issue since the late 1990s and all cities have officers responsible for
gender mainstreaming, as well as a wealth of experience in its implementation.
The principle is still largely unknown in Finnish cities. However, towns
and cities in Finland do have detailed equality plans which will be of
great importance for the implementation of gender mainstreaming in the
(See Annex I: Wenner, G./ Schneider, W./
Jung, D.: GENDER EQUALITY POLICY and GENDER MAINSTREAMING in Scandinavia:
An Example of Selected Cities - Fact-finding Trip to Stockholm and Helsinki/
21 25 June 2004 - Report; Frankfurt am Main, 2004)
In contrast, cities in the countries of central Europe have only just
begun implementing gender policies and the gender mainstreaming principle:
In Frankfurt am Main (Germany) for instance, there was an unequivocal
City Council Assembly resolution in 2002 to implement gender mainstreaming
and the initial steps in this process have already been taken. Some cities
in Austria and the Netherlands have been involved in the process
of introducing gender budgeting at municipal level for some time now and
have already gained useful experience in this field.
It is in the cities of southern Europe in particular that gender
mainstreaming as an accepted task of municipal government has not yet
entered the awareness of the majority of political decision-makers. The
main task here is to make the principle and methods of gender mainstreaming
known to people at the political level of municipal administration.
The European Commission's Community Programme on Gender Equality (2001-2005)
has enabled the Sister Cities Going Gender network to carry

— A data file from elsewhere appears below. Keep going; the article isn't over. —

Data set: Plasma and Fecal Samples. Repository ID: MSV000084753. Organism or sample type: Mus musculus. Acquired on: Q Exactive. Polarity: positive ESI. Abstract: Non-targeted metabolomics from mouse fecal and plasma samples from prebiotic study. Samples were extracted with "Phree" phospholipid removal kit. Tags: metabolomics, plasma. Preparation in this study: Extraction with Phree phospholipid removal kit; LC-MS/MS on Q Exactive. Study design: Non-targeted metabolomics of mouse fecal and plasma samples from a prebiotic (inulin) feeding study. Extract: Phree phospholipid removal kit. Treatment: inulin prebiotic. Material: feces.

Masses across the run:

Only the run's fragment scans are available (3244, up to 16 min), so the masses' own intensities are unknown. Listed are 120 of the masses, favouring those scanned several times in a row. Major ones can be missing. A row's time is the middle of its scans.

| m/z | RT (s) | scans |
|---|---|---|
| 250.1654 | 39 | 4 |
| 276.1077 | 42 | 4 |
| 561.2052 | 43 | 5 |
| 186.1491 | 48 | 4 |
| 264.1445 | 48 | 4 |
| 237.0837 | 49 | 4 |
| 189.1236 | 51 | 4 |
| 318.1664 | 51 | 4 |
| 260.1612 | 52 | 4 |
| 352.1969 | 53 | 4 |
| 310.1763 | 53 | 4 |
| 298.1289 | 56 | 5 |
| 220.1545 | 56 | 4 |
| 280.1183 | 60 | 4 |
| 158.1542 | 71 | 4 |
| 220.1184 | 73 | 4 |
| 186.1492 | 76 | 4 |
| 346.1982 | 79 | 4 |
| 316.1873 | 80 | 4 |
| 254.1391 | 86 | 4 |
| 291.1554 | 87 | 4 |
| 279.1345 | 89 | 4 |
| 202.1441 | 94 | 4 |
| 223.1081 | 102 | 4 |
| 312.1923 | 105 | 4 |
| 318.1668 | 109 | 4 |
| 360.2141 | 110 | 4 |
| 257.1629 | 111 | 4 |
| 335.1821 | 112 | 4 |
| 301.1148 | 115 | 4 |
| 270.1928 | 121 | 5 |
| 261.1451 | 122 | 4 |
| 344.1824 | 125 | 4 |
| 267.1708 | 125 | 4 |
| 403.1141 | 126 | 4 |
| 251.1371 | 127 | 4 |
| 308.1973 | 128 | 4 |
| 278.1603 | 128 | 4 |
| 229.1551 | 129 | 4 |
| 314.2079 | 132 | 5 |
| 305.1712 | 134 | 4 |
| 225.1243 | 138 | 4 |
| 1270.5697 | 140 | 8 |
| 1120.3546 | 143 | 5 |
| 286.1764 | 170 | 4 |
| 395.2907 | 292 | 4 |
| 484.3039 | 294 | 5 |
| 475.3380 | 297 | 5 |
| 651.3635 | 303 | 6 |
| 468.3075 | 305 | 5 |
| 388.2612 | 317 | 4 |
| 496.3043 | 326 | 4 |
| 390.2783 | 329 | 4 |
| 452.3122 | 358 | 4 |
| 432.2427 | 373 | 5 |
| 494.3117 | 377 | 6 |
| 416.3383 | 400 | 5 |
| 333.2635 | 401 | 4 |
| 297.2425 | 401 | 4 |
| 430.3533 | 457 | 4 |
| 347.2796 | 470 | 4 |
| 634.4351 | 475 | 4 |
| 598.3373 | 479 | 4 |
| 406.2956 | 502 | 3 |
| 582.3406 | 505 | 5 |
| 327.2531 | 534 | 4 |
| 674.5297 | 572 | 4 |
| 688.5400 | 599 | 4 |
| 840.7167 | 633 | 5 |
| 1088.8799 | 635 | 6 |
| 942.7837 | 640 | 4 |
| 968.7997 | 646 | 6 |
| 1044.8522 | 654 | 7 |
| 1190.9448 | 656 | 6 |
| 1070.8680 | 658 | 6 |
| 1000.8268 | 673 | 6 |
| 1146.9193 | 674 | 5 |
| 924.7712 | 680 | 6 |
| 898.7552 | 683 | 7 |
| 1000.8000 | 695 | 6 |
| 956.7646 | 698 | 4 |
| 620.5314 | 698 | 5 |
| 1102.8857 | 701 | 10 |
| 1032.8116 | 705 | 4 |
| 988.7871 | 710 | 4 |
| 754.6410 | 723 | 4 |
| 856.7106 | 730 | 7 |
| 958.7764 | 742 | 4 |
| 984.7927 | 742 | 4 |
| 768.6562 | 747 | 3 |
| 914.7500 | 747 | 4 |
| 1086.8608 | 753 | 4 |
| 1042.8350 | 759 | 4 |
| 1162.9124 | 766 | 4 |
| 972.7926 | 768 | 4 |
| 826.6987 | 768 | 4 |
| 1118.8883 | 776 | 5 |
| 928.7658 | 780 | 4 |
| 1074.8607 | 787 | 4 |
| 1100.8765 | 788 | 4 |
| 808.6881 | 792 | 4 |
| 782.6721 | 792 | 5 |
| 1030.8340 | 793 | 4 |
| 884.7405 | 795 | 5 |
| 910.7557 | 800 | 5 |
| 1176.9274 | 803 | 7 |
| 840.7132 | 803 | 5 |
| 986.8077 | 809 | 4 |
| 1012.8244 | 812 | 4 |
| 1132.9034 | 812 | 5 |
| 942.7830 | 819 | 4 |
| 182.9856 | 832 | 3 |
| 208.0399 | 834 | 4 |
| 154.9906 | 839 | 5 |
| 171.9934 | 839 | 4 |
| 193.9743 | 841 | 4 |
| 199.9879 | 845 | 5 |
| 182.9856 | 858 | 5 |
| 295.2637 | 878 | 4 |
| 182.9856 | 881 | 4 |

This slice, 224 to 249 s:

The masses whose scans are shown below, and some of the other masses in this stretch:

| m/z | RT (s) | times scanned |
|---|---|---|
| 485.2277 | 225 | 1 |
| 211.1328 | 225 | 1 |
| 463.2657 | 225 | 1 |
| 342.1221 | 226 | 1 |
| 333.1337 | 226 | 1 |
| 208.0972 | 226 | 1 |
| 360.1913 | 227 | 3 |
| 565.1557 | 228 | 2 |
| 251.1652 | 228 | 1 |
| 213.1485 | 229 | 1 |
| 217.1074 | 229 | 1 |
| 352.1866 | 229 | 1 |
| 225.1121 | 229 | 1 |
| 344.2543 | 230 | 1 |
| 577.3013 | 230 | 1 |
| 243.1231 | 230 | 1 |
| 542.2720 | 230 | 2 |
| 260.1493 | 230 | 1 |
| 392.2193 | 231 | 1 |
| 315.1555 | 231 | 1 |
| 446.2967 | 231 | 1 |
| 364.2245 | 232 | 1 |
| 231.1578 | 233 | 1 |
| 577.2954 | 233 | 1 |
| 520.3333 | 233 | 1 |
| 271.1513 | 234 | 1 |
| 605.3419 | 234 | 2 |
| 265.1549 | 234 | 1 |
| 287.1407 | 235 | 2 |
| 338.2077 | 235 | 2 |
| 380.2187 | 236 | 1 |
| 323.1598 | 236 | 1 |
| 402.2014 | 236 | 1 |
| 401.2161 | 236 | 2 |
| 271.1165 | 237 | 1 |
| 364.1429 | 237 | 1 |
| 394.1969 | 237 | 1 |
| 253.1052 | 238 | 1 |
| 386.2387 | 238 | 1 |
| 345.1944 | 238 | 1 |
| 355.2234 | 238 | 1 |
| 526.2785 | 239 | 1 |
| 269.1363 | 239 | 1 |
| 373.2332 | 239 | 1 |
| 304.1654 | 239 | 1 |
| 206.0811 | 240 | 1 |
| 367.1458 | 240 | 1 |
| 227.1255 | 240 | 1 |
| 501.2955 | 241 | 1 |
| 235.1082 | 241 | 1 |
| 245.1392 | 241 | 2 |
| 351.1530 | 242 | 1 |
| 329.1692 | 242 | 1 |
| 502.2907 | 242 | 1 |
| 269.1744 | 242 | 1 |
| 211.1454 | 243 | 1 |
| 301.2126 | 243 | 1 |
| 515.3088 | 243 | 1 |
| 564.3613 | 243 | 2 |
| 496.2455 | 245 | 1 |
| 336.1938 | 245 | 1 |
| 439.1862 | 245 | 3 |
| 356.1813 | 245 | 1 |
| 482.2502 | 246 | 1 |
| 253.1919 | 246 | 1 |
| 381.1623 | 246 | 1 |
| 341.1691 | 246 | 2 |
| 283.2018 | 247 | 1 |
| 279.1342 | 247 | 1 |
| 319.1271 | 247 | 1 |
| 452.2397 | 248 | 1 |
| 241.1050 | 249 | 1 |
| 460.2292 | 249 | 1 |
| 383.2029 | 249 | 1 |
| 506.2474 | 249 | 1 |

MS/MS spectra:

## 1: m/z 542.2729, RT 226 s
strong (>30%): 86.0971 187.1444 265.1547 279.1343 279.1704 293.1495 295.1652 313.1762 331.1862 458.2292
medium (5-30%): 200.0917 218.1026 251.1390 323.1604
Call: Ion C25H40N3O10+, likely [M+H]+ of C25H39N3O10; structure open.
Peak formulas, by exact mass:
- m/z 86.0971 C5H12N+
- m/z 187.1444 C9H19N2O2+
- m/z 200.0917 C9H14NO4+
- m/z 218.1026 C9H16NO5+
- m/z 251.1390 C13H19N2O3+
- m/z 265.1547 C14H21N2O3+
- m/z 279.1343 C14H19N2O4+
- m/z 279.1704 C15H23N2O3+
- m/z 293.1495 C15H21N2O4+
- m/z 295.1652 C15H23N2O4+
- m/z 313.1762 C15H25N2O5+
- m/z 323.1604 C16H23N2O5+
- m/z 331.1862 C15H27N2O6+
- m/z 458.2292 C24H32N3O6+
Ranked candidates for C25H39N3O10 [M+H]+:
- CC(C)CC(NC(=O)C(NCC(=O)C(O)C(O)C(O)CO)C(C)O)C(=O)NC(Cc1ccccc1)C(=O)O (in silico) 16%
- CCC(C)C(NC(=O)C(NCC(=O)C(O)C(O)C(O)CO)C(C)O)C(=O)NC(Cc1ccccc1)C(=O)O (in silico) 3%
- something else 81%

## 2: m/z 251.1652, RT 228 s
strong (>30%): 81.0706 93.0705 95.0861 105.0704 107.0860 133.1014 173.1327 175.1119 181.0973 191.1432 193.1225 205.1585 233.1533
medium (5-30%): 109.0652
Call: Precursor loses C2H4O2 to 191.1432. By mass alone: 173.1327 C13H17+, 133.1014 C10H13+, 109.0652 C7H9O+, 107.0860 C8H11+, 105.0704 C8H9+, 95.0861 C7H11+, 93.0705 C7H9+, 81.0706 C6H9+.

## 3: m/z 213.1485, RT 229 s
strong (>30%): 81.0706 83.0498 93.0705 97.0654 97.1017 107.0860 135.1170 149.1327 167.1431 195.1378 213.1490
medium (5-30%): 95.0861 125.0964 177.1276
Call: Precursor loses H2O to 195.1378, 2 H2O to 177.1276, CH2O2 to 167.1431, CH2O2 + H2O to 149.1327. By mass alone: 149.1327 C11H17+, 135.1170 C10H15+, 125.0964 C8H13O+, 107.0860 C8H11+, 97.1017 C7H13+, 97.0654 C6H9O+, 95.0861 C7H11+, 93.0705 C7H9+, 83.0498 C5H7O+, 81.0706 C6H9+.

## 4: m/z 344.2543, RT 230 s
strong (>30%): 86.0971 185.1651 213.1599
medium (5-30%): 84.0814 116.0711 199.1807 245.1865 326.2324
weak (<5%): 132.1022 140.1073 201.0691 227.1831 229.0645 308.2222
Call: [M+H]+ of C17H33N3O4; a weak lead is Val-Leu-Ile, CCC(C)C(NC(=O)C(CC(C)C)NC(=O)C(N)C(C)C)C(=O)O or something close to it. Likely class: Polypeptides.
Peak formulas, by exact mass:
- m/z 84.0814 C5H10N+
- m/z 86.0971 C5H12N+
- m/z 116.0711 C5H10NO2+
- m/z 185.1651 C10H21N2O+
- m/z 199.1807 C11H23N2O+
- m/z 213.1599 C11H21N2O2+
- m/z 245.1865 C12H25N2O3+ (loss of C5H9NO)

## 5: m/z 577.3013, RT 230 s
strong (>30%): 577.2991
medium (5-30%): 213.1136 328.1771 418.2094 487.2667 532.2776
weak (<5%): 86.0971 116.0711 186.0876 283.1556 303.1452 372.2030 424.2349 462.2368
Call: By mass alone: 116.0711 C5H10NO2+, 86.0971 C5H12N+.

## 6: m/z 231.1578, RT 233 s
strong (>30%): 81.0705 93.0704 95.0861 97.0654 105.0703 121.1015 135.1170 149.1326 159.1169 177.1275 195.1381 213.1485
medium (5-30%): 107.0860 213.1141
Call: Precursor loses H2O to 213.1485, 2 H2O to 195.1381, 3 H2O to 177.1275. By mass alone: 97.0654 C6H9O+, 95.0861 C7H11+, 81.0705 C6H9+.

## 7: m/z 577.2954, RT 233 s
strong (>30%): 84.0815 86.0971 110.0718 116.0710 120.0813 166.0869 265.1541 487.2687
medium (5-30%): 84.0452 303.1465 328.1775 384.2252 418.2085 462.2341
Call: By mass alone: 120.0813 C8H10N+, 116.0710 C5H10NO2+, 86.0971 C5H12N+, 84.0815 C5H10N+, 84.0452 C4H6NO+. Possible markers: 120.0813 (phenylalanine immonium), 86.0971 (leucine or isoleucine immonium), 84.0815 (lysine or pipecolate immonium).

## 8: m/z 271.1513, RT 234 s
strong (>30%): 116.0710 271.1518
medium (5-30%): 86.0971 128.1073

out gender mainstreaming pilot projects in the cities involved.
of the Gender Mainstreaming Principle in the City of Frankfurt
The City of Frankfurt
(Germany) took on the task of developing a pilot project that could be
used as a model for implementing gender mainstreaming in European cities.
The implementation process for gender mainstreaming in Frankfurt was accompanied
by a socio-scientific study throughout the entire course of the project
from January 2004 to February 2005. The city's experiences were then published
in an information folder and made available to other European cities to
assist them in their own projects.
(See Annex II: City of Frankfurt: GENDER
MAINSTREAMING International; Frankfurt am Main, 2005)
Mainstreaming as an
Controversial Issue describing the Political Conditions Experienced in
the Implementation of Gender Mainstreaming Principle in European Cities
Gender mainstreaming is a controversial issue, even within the European
women's movement. Many women fear - and have unfortunately experienced
as much in some cases - public funding being withdrawn from projects related
specifically to women with gender mainstreaming being given as the reason.
The Verein Autonome Österreichische
Frauenhäuser AÖF (Austrian Women's Shelter
Network), Vienna (Austria), compiled an expertise on this issue describing
the positive and negative political conditions experienced in the implementation
of gender mainstreaming in European cities.
(See Annex III: AÖF: GENDER MAINSTREAMING
Does GENDER MAINSTREAMING improve Women's Chances to participate
in decision-making processes? An expertise; Vienna, 2005)
Budget Analysis in The Cities of Rome and Rotterdam